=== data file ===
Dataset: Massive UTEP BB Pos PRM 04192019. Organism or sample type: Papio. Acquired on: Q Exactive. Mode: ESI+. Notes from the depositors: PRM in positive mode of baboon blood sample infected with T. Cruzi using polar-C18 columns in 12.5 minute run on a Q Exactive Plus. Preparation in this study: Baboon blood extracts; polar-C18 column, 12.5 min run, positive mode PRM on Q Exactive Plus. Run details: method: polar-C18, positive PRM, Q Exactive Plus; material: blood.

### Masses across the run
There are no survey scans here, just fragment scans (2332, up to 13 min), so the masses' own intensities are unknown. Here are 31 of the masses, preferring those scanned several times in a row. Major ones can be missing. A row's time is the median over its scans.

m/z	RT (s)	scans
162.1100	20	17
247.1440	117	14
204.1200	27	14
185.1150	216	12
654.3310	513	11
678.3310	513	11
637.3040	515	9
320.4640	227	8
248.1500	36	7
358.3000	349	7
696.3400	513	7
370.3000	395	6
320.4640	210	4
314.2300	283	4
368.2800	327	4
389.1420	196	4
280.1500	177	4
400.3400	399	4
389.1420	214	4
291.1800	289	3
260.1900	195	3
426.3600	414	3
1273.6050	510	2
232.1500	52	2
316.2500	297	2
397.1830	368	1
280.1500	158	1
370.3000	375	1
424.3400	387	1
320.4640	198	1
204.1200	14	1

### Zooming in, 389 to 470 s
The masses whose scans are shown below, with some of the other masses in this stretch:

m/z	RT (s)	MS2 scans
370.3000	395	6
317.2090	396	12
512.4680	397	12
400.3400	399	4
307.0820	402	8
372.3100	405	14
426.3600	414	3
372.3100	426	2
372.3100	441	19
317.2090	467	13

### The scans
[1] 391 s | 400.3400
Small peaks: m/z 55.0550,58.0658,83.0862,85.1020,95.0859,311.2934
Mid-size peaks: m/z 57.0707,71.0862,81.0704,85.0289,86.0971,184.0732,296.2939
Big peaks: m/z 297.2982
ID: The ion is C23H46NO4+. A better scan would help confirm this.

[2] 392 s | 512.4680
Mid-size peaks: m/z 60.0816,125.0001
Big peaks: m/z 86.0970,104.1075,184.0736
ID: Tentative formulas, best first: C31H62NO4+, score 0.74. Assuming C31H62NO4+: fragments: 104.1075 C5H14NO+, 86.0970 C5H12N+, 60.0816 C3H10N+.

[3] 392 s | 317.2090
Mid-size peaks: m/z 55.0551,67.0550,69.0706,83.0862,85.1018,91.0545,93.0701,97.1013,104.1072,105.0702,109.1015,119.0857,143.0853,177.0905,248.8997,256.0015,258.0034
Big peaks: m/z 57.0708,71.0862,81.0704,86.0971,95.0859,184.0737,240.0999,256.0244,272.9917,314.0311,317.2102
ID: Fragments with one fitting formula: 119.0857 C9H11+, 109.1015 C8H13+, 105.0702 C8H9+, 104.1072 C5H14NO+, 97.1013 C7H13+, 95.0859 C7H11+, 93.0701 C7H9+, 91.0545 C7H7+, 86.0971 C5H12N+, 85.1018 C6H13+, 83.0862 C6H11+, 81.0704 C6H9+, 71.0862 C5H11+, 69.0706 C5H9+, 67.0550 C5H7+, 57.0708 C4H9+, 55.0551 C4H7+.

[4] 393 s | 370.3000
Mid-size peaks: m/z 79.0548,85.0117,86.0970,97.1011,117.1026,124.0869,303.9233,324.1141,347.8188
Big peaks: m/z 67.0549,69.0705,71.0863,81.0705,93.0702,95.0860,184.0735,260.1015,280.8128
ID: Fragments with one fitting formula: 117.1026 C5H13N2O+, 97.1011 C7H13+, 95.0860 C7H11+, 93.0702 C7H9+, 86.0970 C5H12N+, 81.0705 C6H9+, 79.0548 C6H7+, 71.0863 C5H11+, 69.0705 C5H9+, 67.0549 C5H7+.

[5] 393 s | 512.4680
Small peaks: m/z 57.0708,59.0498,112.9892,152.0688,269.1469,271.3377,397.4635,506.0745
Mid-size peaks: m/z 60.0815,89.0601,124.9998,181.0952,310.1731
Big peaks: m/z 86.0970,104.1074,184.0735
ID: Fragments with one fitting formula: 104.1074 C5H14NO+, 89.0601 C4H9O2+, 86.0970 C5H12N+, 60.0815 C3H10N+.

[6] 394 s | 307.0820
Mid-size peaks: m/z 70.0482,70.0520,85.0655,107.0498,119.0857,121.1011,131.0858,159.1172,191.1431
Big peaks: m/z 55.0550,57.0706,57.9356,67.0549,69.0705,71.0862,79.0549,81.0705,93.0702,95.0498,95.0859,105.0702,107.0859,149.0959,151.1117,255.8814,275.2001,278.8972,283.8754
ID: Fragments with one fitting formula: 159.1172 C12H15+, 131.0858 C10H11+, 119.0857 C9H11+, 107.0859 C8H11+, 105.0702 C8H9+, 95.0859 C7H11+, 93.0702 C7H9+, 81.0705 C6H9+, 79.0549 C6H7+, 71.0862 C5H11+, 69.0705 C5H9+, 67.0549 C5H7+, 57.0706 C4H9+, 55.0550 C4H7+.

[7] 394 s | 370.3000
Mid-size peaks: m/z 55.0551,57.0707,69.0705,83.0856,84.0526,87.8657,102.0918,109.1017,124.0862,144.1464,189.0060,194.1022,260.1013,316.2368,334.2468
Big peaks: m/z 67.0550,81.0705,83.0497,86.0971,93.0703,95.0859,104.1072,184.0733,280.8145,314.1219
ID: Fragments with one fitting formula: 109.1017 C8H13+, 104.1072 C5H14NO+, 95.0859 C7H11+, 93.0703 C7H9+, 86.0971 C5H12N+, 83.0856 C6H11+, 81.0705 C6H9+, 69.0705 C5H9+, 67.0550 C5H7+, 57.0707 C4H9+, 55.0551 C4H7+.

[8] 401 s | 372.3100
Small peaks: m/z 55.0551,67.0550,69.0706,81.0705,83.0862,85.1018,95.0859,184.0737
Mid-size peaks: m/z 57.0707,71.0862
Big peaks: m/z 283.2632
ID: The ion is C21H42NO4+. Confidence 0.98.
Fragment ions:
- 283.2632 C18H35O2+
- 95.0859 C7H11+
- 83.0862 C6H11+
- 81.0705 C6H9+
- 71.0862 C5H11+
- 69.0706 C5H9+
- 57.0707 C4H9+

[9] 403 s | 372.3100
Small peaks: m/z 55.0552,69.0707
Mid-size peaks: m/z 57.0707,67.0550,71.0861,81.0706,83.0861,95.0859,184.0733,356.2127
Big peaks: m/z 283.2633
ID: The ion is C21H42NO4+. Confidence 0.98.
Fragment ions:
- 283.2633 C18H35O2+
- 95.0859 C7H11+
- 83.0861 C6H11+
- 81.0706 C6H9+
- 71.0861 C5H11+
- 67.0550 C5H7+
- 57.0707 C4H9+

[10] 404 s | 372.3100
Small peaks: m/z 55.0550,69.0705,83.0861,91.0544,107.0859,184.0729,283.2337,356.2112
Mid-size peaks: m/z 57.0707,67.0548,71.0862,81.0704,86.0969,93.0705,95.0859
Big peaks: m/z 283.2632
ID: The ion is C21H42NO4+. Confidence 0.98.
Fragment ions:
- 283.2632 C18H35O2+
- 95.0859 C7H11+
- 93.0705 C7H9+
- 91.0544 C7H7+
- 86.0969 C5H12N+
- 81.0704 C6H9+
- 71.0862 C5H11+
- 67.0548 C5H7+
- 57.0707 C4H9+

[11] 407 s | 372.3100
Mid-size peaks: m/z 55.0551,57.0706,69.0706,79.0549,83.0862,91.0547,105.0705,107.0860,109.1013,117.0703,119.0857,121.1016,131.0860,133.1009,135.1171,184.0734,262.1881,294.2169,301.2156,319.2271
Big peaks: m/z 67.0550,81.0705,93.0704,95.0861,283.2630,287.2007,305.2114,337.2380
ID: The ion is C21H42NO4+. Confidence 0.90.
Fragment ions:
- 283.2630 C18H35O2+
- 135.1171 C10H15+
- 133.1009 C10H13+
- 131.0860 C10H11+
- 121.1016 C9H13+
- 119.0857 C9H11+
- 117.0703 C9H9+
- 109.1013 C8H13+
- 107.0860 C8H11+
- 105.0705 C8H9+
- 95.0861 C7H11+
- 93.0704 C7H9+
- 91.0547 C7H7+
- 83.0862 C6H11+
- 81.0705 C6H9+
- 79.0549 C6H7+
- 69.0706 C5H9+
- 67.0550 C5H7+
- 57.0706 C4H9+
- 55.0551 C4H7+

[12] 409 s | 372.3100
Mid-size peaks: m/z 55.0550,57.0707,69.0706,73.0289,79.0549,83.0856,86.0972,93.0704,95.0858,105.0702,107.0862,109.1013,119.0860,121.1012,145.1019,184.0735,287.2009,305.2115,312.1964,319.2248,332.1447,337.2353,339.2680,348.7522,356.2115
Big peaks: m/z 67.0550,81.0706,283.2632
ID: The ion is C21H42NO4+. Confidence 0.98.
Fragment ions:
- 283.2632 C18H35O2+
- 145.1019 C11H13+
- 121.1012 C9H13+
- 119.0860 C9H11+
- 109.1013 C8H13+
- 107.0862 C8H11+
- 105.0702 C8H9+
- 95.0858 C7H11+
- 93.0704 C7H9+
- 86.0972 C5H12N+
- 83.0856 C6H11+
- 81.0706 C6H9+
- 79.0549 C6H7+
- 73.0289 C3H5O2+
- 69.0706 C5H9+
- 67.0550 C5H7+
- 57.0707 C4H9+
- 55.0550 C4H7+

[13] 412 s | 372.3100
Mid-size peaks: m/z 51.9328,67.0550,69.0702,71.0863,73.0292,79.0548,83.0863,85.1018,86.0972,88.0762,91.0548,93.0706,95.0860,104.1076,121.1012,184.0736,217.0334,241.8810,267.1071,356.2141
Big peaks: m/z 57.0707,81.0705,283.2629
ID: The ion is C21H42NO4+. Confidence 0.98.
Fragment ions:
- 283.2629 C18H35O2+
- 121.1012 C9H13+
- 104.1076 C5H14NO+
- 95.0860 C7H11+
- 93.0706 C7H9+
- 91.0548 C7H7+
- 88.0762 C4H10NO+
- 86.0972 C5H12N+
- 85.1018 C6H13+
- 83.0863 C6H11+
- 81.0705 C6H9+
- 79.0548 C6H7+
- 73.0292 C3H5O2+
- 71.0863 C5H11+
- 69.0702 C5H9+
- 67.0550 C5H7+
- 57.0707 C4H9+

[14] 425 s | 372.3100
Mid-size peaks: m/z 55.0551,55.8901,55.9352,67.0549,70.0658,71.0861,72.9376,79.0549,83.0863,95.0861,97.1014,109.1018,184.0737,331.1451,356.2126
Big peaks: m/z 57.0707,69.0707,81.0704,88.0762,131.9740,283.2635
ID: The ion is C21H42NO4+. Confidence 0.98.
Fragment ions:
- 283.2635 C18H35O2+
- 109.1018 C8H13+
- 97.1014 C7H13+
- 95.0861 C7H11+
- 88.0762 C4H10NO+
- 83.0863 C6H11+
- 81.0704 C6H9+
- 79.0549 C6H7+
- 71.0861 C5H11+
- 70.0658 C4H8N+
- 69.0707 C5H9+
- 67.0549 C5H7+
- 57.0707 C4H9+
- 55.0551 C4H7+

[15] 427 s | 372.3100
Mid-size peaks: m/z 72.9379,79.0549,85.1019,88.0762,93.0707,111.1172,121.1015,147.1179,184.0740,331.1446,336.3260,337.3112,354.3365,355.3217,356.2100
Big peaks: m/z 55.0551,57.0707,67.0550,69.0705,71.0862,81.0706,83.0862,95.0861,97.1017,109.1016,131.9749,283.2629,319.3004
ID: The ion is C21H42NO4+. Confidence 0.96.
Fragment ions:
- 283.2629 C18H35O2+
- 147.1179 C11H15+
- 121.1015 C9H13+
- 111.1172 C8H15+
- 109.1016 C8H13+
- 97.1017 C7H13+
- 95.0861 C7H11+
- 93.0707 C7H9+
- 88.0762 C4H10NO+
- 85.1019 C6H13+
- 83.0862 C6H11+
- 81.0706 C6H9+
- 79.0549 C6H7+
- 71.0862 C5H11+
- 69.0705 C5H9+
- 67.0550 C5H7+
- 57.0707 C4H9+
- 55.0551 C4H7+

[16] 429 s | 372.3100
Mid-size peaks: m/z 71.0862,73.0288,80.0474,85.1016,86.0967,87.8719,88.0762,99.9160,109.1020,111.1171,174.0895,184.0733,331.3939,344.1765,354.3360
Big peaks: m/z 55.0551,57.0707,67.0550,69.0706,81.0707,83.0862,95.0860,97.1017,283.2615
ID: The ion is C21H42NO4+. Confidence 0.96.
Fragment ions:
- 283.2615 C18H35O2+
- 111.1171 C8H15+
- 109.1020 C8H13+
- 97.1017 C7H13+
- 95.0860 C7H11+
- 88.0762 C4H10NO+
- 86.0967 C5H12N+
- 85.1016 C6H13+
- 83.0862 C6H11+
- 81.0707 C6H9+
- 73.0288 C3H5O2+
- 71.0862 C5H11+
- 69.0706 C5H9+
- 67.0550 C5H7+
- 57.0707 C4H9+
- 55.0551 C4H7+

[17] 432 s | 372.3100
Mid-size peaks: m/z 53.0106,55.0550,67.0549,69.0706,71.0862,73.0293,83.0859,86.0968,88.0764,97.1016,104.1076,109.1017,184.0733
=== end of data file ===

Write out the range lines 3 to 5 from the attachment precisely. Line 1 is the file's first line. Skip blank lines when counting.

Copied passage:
There are no survey scans here, just fragment scans (2332, up to 13 min), so the masses' own intensities are unknown. Here are 31 of the masses, preferring those scanned several times in a row. Major ones can be missing. A row's time is the median over its scans.

m/z	RT (s)	scans
162.1100	20	17